LONG-SHORE WIND to LOOTY
1837.This longshore wind is very disagreeablea sort of sham sea-breeze blowing from the south; whereas the real sea-breeze blows from the east; it is a regular cheat upon the new-comers, feeling damp and fresh as if it were going to cool one.Letters from Madras, 73.
LONTAR, s. The palm leaves used in the Archipelago (as in S. India) for writing on are called lontar- leaves. Filet (No. 5179, p. 209) gives lontar as the Malay name of two palms, viz. Borassus flabelliformis (see PALMYRA, BRAB), and Livistona tundifolia. [See CADJAN.] [Mr. Skeat notes that Klinkert givesLontar, metathesis of ron-tal, leaf of the tal tree, a fan-palm whose leaves were once used for writing on, borassus flabelliformis. Ron is thus probably equivalent to the Malay daun, or in some dialects don, leaf. The tree itself is called phun (pohun) tar in the E. coast of the Malay Peninsula, tar and tal being only variants of the same word. Scott, Malayan Words in English, p. 121, gives: Lontar, a palm, dial. form of daun tal (tal, Hind.). (See TODDY.]
LOOCHER, s. This is often used in Anglo-Ind. colloquial for a black-guard libertine, a lewd loafer. It is properly Hind. luchcha, having that sense. Orme seems to have confounded the word, more or less, with lutiya (see under LOOTY). [A rogue in Pandurang Hari (ed. 1873, ii. 168) is Loochajee. The place at Matheran originally called Louisa Point has become Loocha Point!]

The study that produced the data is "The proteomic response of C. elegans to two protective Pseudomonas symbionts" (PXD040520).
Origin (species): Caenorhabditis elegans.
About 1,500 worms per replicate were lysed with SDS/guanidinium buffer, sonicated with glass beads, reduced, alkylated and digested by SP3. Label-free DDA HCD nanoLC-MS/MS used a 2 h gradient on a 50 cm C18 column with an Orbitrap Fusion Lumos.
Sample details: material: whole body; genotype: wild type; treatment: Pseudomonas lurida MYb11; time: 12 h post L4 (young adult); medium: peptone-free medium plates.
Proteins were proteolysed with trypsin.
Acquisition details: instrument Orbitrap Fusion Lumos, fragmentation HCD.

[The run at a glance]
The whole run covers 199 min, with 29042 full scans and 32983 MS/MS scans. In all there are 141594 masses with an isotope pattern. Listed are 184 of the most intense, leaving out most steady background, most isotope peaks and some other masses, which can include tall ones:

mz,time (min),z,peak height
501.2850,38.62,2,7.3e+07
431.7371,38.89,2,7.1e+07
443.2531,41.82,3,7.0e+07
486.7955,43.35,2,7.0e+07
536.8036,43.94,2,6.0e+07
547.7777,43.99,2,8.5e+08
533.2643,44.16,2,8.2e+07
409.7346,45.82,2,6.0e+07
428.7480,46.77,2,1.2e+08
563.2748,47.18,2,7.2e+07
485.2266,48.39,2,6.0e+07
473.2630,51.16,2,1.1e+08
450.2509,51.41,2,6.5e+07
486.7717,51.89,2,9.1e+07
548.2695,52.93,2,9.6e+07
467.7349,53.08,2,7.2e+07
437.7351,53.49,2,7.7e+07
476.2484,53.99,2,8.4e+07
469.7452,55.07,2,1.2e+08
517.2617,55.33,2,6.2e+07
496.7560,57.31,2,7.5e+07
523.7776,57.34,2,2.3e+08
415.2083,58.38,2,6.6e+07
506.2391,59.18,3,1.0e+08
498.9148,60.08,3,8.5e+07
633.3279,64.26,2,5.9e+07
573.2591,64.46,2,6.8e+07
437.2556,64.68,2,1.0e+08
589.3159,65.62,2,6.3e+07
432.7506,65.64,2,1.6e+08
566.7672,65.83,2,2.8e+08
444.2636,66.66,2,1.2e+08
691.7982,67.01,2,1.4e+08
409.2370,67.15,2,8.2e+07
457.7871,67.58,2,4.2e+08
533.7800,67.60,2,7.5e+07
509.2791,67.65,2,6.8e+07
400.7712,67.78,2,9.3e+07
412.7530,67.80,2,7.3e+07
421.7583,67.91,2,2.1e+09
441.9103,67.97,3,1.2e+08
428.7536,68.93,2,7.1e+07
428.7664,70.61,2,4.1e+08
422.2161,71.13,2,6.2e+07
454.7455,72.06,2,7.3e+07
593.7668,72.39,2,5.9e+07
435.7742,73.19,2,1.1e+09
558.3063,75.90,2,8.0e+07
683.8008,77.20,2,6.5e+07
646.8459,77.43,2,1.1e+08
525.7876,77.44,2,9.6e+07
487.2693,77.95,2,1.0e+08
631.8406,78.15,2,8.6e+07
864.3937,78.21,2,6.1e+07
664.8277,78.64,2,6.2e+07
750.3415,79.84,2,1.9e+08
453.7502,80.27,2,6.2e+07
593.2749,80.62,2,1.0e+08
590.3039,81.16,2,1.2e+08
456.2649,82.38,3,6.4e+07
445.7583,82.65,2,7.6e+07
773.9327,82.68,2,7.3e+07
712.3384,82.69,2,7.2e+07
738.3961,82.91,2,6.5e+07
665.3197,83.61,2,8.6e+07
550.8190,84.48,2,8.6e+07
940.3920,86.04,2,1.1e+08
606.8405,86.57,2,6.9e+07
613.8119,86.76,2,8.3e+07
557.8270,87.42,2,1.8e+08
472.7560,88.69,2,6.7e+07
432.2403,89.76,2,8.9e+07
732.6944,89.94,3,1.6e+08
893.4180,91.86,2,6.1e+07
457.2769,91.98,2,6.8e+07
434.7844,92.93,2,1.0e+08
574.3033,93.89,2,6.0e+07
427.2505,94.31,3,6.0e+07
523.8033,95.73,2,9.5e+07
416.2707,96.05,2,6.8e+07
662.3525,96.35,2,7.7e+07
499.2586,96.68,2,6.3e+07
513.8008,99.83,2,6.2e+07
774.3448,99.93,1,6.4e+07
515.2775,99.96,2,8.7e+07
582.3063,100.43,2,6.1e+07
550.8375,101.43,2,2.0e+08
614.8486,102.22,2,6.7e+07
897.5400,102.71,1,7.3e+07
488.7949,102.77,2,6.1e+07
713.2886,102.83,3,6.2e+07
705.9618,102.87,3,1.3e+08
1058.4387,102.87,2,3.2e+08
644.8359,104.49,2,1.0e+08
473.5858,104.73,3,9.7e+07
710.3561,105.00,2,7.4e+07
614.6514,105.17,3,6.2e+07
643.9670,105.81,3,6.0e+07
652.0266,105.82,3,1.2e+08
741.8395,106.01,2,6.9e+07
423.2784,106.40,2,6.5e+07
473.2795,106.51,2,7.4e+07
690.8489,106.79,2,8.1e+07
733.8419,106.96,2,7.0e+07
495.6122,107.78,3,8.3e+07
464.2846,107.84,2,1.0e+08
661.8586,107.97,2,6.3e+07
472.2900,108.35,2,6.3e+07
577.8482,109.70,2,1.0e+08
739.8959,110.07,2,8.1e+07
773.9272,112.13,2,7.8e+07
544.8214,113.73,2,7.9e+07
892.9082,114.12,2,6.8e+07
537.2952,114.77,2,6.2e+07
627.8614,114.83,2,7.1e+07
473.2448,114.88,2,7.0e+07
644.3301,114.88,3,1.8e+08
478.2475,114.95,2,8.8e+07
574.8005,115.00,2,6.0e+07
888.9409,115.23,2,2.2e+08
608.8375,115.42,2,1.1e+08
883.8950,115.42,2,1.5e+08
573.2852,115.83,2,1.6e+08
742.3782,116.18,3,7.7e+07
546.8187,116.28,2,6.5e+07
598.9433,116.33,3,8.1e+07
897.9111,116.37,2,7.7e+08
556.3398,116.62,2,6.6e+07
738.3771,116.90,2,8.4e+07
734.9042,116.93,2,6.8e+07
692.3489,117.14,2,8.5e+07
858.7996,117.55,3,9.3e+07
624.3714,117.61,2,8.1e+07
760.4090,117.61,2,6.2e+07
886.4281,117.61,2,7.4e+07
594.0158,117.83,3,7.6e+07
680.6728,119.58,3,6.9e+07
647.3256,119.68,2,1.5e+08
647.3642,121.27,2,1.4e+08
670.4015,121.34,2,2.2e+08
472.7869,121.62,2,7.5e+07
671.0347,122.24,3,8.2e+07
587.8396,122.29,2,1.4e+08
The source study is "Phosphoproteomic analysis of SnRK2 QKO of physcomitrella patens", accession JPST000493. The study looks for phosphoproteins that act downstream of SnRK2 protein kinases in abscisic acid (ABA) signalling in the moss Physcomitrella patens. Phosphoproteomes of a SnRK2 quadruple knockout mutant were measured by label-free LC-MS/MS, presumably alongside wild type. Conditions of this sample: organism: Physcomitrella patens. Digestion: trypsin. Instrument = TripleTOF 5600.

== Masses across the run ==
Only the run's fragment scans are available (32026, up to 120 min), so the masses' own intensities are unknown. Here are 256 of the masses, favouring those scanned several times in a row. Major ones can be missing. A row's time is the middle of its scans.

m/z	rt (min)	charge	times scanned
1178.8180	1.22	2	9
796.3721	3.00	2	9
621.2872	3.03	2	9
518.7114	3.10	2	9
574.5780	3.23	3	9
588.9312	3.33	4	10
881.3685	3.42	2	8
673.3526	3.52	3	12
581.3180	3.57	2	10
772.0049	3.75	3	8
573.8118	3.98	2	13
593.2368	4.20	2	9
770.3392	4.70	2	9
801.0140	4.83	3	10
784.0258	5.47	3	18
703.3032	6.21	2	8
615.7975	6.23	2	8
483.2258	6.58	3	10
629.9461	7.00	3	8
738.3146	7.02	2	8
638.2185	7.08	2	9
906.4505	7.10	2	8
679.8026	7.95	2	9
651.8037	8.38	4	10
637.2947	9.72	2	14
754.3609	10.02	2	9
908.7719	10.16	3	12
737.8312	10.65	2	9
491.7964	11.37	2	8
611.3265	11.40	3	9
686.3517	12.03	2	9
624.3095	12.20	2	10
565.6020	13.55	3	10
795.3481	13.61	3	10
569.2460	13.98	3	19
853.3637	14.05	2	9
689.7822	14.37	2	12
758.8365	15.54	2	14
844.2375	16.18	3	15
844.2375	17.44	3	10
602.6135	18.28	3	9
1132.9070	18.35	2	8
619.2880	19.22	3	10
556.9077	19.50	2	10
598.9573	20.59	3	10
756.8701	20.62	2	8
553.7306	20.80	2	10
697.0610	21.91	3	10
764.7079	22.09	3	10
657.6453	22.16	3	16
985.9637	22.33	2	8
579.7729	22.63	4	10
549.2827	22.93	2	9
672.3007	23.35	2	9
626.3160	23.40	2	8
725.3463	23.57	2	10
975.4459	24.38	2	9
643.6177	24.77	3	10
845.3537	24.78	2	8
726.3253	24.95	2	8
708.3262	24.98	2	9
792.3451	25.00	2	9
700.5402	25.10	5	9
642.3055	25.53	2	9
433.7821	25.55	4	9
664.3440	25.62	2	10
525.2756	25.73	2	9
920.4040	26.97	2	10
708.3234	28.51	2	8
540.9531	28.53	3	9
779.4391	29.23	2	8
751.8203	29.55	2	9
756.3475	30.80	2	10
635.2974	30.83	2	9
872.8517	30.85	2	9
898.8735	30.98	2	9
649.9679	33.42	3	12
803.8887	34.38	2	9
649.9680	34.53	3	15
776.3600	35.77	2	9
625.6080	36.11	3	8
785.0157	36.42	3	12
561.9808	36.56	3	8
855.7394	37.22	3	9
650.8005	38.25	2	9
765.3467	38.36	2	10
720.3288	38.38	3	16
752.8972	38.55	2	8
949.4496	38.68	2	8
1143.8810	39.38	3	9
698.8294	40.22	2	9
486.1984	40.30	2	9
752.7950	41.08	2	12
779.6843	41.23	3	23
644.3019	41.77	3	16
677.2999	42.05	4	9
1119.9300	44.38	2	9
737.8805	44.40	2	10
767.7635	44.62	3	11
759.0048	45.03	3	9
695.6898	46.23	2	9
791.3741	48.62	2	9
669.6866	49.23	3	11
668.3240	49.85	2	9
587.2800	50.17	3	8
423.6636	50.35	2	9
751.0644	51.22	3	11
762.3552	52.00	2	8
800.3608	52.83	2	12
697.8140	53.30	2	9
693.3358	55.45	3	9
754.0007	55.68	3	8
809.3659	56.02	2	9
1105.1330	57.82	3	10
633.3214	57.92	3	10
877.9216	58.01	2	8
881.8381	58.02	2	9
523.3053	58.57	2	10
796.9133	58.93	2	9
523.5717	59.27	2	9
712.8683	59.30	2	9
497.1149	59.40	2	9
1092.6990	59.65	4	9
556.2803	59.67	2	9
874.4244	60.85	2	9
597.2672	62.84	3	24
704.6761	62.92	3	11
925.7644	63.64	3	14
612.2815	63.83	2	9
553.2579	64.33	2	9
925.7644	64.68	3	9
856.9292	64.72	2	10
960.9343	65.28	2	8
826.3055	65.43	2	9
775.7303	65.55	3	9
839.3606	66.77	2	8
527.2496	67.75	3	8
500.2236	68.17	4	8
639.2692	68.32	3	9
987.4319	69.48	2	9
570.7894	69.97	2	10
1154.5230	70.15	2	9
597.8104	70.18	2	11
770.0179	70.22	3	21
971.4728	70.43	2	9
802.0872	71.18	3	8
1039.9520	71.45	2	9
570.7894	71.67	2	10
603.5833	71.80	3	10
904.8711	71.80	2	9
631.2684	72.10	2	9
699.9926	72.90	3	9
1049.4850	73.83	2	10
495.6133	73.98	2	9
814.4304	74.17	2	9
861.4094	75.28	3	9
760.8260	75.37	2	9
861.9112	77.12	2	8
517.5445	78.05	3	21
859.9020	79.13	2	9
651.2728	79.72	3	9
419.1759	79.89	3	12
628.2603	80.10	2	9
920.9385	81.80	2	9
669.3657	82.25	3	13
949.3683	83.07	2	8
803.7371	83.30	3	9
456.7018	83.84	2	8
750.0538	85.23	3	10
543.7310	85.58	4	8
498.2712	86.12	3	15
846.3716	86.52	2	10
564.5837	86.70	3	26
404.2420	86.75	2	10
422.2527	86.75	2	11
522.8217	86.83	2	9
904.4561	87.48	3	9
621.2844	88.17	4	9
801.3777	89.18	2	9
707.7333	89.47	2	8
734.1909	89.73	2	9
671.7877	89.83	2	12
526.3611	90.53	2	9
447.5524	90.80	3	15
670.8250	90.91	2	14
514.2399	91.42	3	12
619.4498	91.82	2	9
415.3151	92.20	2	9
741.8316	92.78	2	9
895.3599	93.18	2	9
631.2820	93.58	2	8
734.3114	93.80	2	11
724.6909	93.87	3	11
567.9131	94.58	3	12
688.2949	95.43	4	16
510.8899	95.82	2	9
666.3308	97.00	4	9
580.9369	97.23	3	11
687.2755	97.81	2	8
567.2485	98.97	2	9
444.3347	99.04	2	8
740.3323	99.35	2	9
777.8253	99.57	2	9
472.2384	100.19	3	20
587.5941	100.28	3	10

[1829. nothing-to-do lootchas of every sect in Camp. Or. Sport. Mag. ed. 1873, i. 121.]
LOONGHEE, s. Hind. lungi, perhaps originally Pers. lung and lunggi; [but Platts connects it with
linga]. A scarf or web of cloth to wrap round the body, whether applied as what the French call pagne,
i.e. a cloth simply wrapped once or twice round the hips and tucked in at the upper edge, which is the
proper Mussulman mode of wearing it; or as a cloth tucked between the legs like a dhoty (q.v.), which
is the Hindu mode, and often followed also by Mahommedans in India. The Qanoon-e-Islam further
distinguishes between the lunggi and dhoti that the former is a coloured cloth worn as described, and
the latter a cloth with only a coloured border, worn by Hindus alone. This explanation must belong to
S. India. [The lungi is really meant to be worn round the waist, and is very generally of a checked
pattern, but it is often used as a paggri (see PUGGRY), more especially that known as the Kohat lungi
(Cookson, Mon. on Punjab Silk, 4). For illustrations of various modes of wearing the garment, see Forbes
Watson, Textile Manufactures and Costumes, pl. iii. iv.] 1653.Longui est vne petite pièce de linge,
dont les Indiens se servent à cacher les parties naturelles.De la Boullaye-le-Gouz, 529. But in the
edition of 1657 it is given: Longui est vn morceau de linge dont lon se sert au bain en Turquie (p.
LOOT, s. & v. Plunder; Hind. lut, and that from Skt. lotra, for loptra, root lup, rob, plunder; [rather lunt, to rob]. The word appears in Stockdales Vocabulary, of 1788, as Lootplunder, pillage. It has thus long been a familiar item in the Anglo-Indian Indian colloquial. But between the Chinese War of 1841, the Crimean War (18545), and the Indian Mutiny (18578), it gradually found acceptance in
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